I just have to jump in here and comment. I've had two back injuries in the past. To top that, I have degenerative disc disease and arthritis. I had complex surgery to my lower back (3 discs involved) in 2005. After surgery I could barely walk. Physical therapy made me scream in pain so I quit! I gave my body time to heal then started back to what I knew, slowly and lightly. When I started KBs I started with a 5 lb. to make sure I didn't hurt myself and that this was "right" for me. I loved the challenge, the motivation it gave me and I became addicted very quickly. I had some soreness in the beginning because it was new and my back had been operated on,but I am happy to say that I can swing a mean 10 lb bell with no pain. I'm thinking of getting a 15 lb. I can't go much higher until I get the disc in my neck fixed. That snap in your hips is the key to not getting sore. It amazes me how that works. That snap is what drives the bell upwards. Another key is to concentrate on what you are doing. A squat is not just a squat but a move that requires precision in all the other parts of the body. A third key is: if it hurts, don't do it! Good sweating!
Edited by: IAMPREACHER at: 5/21/2010 (08:08)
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Ditto all of that. Too difficult to give an answer without knowing what exactly is wrong with your back. If clients can't move well or have back issues, I'll keep them on deadlifts until they can move up to swings.
That being said, swings are great for strengthening the back and have helped many people build their backs up again. However, seeing an instructor in person is the best way to go. You can find instructors on the Dragon Door site under the instructor tab.
Strength does not come from pysical capacity. It comes from an indomitable will.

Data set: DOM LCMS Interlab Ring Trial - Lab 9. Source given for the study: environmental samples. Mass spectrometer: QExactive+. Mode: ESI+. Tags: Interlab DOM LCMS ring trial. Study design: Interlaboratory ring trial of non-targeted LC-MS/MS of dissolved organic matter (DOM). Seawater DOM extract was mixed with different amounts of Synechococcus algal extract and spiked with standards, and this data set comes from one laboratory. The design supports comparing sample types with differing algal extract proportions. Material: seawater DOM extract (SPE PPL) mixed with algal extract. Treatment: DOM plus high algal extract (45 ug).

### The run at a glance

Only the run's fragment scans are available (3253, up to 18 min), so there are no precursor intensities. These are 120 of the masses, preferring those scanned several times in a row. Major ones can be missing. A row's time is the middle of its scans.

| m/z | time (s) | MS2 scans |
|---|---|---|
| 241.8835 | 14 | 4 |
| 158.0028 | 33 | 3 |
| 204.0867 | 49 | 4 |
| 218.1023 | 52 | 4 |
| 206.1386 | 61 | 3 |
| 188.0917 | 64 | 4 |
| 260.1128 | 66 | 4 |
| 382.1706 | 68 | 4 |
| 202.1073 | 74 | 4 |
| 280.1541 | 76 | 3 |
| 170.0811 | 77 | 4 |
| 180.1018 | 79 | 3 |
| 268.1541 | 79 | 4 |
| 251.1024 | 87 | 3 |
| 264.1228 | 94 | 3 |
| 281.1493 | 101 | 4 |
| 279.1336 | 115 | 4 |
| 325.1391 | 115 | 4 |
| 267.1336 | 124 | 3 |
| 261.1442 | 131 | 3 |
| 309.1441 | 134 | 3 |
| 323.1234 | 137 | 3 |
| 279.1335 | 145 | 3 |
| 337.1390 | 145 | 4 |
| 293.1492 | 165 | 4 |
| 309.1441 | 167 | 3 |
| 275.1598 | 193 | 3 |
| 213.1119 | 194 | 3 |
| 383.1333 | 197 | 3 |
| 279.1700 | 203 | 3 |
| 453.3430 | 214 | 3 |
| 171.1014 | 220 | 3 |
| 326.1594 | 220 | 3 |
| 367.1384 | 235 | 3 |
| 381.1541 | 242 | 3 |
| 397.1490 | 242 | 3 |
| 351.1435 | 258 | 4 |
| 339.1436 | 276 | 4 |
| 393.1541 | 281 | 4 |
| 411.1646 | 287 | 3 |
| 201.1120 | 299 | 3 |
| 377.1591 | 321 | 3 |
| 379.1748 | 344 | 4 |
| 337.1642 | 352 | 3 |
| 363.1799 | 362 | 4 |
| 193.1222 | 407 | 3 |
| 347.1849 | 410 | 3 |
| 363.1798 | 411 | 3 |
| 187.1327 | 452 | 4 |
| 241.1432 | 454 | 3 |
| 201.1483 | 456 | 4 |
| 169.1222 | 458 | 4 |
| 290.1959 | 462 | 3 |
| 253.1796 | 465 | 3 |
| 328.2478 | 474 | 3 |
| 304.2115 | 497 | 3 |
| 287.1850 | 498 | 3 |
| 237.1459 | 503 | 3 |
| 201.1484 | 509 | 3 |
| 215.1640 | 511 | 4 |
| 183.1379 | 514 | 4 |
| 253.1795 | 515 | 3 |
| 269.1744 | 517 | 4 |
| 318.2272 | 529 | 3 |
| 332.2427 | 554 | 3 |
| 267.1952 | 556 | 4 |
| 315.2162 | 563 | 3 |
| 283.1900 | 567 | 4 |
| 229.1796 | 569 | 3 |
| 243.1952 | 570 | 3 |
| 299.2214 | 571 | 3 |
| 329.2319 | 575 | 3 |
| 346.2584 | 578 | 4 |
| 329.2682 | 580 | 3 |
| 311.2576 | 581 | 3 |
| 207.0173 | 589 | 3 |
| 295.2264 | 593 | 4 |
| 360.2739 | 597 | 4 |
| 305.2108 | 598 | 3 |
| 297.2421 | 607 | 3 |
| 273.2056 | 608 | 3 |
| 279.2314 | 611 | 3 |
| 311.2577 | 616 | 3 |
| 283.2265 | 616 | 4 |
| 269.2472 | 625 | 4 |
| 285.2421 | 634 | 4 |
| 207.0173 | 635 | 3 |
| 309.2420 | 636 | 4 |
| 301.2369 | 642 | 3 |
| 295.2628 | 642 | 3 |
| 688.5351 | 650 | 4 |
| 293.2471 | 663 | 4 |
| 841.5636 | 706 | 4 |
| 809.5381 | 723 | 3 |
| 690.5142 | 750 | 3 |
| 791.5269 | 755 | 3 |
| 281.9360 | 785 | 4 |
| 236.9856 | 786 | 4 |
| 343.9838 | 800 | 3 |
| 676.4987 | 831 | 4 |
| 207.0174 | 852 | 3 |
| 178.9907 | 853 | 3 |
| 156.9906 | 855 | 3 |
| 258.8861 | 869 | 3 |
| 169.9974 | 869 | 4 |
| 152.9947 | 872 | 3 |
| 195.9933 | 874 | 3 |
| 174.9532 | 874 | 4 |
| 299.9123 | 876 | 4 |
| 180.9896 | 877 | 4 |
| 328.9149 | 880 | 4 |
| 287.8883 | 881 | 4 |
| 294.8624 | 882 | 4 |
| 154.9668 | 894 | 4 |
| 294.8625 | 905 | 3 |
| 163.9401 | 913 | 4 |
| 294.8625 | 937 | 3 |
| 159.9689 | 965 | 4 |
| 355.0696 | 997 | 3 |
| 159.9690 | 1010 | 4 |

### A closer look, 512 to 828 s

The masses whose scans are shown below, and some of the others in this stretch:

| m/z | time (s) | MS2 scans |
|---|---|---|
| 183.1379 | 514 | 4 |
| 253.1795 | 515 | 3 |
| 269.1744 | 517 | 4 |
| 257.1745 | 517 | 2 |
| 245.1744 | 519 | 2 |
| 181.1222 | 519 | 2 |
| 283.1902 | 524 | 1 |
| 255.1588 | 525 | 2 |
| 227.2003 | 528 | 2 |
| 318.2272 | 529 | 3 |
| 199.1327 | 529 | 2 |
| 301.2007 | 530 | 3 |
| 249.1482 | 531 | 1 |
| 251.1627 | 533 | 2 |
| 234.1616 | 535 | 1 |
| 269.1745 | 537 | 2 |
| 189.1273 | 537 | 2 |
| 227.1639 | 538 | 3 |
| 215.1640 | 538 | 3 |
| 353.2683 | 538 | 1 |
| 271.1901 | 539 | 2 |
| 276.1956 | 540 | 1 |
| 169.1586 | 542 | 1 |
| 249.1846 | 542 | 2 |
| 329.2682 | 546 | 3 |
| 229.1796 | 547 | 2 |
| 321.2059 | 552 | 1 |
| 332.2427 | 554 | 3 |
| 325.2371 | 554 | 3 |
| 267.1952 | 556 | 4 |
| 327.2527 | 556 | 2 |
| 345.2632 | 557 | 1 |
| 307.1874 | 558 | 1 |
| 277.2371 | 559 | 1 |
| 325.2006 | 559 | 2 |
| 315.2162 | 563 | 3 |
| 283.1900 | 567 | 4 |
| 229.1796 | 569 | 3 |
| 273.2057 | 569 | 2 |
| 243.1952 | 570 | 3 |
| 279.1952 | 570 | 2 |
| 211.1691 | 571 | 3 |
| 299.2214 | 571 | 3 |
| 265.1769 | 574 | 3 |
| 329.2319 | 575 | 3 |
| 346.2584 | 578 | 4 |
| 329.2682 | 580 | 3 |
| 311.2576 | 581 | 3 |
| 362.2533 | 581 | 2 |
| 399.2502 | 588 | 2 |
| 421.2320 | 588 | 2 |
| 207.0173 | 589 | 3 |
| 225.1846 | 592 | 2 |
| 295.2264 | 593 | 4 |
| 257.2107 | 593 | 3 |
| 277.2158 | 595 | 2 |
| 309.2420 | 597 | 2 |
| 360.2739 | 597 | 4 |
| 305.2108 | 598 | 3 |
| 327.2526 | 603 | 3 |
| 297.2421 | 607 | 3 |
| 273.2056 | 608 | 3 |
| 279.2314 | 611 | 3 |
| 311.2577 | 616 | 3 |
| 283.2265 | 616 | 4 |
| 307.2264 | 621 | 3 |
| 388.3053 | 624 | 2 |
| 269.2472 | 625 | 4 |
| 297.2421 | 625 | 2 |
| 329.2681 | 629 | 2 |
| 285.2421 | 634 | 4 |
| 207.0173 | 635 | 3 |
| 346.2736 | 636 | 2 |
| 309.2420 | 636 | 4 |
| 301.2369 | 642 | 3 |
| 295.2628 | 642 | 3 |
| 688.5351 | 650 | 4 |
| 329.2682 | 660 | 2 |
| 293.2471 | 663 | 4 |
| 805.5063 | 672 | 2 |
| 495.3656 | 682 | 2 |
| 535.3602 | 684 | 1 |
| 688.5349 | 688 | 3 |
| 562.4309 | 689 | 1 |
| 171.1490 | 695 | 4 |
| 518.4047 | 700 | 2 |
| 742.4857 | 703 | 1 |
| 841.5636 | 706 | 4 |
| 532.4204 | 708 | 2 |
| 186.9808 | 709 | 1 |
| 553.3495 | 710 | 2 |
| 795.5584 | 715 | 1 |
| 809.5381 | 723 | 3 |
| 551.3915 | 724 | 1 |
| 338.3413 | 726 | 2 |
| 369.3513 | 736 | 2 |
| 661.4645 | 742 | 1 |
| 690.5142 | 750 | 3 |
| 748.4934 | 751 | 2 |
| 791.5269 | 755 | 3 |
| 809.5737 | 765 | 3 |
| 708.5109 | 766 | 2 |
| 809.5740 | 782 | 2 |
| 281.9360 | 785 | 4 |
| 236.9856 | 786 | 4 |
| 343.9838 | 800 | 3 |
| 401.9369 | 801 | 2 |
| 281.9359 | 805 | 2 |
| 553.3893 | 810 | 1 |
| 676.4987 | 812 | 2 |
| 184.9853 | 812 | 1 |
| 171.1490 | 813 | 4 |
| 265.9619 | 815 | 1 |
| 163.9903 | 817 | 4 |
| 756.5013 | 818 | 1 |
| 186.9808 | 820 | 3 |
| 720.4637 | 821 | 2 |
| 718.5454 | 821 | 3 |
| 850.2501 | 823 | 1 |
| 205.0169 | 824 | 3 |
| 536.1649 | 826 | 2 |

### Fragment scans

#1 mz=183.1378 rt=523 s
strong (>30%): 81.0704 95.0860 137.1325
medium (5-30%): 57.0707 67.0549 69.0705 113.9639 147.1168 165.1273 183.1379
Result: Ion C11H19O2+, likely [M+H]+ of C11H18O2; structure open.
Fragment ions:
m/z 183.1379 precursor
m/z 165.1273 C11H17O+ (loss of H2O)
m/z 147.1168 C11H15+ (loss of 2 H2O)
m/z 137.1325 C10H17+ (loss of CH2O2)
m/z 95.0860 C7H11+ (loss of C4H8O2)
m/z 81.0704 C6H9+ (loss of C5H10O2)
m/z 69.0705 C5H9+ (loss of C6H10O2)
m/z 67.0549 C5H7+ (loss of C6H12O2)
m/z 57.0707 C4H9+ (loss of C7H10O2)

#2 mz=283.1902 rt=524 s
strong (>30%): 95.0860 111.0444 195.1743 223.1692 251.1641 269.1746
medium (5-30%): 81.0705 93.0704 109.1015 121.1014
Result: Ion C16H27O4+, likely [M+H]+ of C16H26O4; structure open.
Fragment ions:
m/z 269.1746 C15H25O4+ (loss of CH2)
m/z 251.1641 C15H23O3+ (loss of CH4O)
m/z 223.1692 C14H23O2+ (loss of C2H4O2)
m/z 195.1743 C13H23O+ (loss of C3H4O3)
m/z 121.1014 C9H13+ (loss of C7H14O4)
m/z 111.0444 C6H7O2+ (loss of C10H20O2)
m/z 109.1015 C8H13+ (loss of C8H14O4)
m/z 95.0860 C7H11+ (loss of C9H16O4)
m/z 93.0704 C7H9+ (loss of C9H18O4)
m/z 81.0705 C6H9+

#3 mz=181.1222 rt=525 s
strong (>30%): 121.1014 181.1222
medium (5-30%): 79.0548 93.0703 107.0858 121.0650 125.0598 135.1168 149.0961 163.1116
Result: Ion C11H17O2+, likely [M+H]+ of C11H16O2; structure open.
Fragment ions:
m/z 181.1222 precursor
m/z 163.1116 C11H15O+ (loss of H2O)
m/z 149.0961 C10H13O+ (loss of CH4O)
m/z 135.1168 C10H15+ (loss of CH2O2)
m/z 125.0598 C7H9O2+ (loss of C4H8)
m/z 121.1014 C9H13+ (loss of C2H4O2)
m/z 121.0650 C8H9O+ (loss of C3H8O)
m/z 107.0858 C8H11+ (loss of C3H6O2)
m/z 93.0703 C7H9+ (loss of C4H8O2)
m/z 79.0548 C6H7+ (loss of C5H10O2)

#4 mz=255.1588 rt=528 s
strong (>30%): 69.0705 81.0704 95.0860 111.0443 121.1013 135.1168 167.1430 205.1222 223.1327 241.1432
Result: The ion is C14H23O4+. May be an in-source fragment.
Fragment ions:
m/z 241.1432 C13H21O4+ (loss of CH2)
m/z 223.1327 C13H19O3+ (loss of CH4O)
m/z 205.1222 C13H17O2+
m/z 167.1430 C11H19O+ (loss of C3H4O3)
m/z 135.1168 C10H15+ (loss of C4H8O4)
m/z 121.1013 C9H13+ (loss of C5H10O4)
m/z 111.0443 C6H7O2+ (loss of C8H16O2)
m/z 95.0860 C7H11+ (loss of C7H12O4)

Form in kettlebells is the name of the game. Never never stress joints - knees, backs, etc. Really pay attention to stress on muscles and eliminate any strains you feel. If it feels like something is being strained even a little, get some help to reduce the strain.
If you have a bad back, I HIGHLY recommend going to a RKC trainer to get form help. Slight changes in your form can stress/unstress things. Not using form correctly for the back correctly can result in an emergency room visit with badly strained muscles and maybe worse (yeah, know of a someone who picked up a 16kg KB, swung 1-2 times and ended up with an emergency visit and 4 days on muscle relaxers). Back form not being correct is the most common way people get hurt.
What you can do safely depends on your back and your movement ability. KBs are safe if the form is good, but sometimes you have to skip some exercises until you build up some muscles/control/form. Movements like the swing can really push a lot of muscles especially in the back.
So anyone with back issues, or anyone who feels any strain in the back, I HIGHLY recommend working with a good RKC to make sure you will not make your back worse but get stronger and better over time.
Doing traditional kettlebell exercises, RKC style. Check out The Kettlebell Challenge sparkteam for more info - it welcomes everyone, from beginner to KB certified.
KETTLEBELLS PREPARE YOU FOR A HOST OF THINGS, BUT NOTHING PREPARES YOU FOR KETTLEBELLS.
Thank you soooo much, you really gave me a lot of information :) I kick boxed for about 7 years and I loved it, but i've got a bad back and had to give it up as per my Chiropractor. We've got a bow flex, but I can't seem to get into it...KB looks like something I'd like to do and I really want to tone up. I'm going to read the article, I hope I can get back to find it. I've been having a problem navigating my way around the message boards and finding my way back to the ones that I like :) Thanks again
This article won't exactly tell you how to start with KBs, but it will give you an idea of what to focus on. Given we have a lot of new members, its time to revisit this concept.
Build your foundation first.
Get a DVD that will teach you good swing form. And then build on this foundation first. Don't even go to the the other moves like the Clean and Press or Turkish Get-Up. Definitely don't move on to the snatch until you get your swings down.
As this article says, sweat the small stuff. And for beginners, that means the swing. Really focus on all the movements and getting them correct.
Given that swings are counter intuitive to any other kind of weight lifting there's a lot to think about. Trying to tighten your glutes, brace your abs, pull your knees up, and keeping your shoulders packed all at the same time takes practice. For a movement that looks deceptively easy, it is not simple, as Mark Reifkind, Master RKC often says.
So, read this article. Then do some research on your own. Then, after arming yourself with some knowledge, practice and perfect your swings.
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